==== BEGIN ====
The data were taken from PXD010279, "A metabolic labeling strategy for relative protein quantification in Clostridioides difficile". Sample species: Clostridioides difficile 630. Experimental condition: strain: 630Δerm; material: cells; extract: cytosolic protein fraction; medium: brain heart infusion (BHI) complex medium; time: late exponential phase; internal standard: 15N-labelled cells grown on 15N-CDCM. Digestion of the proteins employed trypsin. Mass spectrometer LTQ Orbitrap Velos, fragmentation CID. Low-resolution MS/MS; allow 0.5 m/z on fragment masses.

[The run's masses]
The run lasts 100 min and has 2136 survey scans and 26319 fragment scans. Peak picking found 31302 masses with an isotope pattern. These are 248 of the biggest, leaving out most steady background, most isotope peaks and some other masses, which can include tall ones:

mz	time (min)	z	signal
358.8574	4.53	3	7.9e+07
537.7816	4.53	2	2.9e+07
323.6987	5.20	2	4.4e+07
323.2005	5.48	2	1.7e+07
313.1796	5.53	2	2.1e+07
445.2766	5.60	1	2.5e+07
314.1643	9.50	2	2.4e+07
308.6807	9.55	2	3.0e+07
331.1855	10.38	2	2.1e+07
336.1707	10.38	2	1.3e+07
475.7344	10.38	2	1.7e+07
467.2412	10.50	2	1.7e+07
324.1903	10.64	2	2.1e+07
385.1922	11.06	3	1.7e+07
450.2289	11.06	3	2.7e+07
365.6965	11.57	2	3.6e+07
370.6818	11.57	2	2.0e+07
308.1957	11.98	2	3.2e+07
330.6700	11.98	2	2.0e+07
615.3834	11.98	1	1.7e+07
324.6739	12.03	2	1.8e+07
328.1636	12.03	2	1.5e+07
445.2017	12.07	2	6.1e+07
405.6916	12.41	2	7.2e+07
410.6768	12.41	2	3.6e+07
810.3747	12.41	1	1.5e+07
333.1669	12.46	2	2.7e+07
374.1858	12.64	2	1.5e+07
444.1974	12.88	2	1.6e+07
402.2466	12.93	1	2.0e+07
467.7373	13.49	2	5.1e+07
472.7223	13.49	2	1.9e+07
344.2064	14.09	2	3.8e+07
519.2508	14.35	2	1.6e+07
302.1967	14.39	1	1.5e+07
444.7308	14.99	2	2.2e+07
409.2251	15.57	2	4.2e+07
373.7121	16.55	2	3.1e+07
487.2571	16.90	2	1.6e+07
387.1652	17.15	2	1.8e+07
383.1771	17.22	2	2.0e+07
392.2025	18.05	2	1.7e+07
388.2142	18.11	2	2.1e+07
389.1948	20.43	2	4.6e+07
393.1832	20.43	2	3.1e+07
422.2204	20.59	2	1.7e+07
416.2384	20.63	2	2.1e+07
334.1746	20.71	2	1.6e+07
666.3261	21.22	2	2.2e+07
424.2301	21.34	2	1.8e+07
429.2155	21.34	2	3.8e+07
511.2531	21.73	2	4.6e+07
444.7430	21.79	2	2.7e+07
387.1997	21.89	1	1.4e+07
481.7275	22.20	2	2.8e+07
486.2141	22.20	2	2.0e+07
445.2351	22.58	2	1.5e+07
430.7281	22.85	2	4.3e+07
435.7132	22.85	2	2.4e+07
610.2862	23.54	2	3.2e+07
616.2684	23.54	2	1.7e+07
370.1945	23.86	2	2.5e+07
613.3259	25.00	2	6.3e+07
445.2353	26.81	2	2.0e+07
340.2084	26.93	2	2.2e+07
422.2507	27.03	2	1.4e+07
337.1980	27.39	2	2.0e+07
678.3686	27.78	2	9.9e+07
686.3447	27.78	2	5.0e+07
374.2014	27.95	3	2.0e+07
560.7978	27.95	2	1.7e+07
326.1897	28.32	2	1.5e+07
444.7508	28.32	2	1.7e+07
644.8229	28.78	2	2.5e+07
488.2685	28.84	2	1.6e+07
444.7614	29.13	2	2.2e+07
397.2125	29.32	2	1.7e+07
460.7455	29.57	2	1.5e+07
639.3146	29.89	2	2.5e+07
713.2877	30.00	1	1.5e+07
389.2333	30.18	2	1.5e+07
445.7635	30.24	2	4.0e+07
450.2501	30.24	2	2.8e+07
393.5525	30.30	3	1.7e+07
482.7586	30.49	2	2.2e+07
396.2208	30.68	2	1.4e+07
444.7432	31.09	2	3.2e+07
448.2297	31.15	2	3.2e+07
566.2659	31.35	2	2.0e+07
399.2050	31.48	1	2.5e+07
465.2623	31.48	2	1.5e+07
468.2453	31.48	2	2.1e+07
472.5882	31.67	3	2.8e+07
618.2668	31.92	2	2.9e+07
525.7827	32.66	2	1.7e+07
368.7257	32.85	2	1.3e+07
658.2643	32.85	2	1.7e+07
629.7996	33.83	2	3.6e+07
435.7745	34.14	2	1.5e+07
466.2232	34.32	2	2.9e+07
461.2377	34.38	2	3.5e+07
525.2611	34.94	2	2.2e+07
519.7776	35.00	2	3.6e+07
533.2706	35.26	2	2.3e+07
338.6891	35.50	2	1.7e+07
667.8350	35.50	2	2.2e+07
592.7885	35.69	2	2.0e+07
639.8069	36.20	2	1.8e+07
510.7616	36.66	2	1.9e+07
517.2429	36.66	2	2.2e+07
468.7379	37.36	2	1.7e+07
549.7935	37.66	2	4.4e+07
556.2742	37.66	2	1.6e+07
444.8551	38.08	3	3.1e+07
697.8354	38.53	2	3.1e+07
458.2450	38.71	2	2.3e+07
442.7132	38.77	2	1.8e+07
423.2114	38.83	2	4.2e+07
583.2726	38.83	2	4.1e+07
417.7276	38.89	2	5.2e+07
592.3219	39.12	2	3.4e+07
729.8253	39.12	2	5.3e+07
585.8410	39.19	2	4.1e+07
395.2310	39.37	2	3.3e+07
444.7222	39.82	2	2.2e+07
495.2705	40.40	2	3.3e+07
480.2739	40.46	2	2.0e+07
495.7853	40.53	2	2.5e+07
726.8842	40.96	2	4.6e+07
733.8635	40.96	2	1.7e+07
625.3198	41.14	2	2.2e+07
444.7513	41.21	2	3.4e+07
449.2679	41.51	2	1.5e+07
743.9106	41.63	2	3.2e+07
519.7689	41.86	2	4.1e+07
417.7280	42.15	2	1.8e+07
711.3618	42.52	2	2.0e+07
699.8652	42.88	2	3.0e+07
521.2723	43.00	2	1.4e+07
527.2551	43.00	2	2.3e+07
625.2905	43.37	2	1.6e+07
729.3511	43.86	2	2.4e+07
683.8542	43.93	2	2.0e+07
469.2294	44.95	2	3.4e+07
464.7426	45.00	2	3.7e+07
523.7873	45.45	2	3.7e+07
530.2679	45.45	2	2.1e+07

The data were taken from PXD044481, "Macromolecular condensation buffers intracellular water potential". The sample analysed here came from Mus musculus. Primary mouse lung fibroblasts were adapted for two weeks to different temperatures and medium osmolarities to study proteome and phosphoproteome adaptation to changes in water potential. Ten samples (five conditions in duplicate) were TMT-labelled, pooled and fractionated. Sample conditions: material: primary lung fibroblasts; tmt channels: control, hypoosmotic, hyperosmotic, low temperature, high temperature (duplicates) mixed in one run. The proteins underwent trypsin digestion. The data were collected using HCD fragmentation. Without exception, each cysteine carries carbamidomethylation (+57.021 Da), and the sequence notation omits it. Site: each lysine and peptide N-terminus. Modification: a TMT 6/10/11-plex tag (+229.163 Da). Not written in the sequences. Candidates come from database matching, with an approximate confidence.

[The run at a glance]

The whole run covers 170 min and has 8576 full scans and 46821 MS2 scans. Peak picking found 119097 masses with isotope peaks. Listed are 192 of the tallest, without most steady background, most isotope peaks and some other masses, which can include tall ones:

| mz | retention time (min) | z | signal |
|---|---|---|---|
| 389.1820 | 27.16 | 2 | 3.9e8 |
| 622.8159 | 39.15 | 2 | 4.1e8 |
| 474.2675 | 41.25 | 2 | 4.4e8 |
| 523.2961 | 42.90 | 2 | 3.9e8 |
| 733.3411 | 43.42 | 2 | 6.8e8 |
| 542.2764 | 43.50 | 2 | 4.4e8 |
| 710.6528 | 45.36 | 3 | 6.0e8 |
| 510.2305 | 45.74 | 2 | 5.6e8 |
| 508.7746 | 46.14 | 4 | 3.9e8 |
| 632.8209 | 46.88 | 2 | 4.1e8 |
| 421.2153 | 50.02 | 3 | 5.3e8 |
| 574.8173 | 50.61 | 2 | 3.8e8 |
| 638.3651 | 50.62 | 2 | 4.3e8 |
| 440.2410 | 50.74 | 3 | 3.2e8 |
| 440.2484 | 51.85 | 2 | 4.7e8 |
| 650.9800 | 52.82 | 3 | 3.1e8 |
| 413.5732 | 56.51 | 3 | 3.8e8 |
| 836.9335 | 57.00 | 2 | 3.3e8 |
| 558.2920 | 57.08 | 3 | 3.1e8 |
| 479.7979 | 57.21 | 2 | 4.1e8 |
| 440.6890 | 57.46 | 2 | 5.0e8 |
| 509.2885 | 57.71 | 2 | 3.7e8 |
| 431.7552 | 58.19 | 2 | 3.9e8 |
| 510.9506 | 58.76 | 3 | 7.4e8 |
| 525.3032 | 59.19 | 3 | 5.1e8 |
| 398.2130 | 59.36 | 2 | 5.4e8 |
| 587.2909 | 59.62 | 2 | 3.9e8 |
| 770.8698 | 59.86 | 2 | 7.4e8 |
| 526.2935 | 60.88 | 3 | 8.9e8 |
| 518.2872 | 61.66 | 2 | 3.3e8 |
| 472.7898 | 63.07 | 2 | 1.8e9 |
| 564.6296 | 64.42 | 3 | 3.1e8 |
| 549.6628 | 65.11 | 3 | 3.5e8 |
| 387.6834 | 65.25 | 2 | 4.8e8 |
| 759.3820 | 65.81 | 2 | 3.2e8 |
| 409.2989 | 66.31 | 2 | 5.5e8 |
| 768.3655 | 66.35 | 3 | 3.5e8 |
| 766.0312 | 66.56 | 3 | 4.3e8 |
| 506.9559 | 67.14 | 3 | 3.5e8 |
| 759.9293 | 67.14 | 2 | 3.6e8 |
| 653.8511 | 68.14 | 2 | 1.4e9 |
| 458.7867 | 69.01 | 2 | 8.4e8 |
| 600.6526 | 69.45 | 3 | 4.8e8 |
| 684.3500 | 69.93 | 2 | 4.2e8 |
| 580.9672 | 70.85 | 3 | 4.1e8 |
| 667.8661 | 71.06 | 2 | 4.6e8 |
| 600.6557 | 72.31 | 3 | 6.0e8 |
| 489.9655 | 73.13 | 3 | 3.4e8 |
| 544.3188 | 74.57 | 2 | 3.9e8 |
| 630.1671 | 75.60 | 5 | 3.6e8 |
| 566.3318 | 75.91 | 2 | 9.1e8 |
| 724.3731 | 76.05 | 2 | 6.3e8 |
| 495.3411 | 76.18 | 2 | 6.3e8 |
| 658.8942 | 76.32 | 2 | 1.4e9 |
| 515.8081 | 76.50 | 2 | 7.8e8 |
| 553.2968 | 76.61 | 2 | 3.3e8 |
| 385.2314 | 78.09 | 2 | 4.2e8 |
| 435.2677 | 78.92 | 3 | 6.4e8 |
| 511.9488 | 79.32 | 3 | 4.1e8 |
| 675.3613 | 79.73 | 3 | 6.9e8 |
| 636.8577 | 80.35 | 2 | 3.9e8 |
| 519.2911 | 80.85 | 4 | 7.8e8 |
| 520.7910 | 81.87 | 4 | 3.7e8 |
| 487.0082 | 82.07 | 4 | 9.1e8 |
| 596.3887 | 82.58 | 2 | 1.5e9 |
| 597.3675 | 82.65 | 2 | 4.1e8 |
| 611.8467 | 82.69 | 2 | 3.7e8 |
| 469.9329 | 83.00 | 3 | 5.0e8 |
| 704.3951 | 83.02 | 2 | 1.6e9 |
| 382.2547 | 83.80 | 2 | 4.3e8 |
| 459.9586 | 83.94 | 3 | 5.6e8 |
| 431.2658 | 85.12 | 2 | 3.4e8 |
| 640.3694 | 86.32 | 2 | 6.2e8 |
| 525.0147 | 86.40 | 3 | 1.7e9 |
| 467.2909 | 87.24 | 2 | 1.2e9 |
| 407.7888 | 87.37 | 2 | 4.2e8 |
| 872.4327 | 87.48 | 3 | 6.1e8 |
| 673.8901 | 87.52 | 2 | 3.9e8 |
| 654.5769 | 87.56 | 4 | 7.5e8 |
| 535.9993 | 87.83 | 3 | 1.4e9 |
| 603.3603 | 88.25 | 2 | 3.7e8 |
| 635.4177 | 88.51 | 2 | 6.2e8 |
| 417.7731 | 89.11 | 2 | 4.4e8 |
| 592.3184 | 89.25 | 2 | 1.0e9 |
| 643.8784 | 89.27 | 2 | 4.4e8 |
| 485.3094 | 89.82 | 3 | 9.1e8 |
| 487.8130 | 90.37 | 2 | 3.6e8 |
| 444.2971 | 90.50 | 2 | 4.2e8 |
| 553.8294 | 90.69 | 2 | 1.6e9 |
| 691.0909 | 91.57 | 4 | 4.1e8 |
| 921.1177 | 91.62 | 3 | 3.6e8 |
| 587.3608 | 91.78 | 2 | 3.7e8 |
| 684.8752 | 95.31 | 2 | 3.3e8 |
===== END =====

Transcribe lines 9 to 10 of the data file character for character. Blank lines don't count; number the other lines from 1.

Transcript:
313.1796	5.53	2	2.1e+07
445.2766	5.60	1	2.5e+07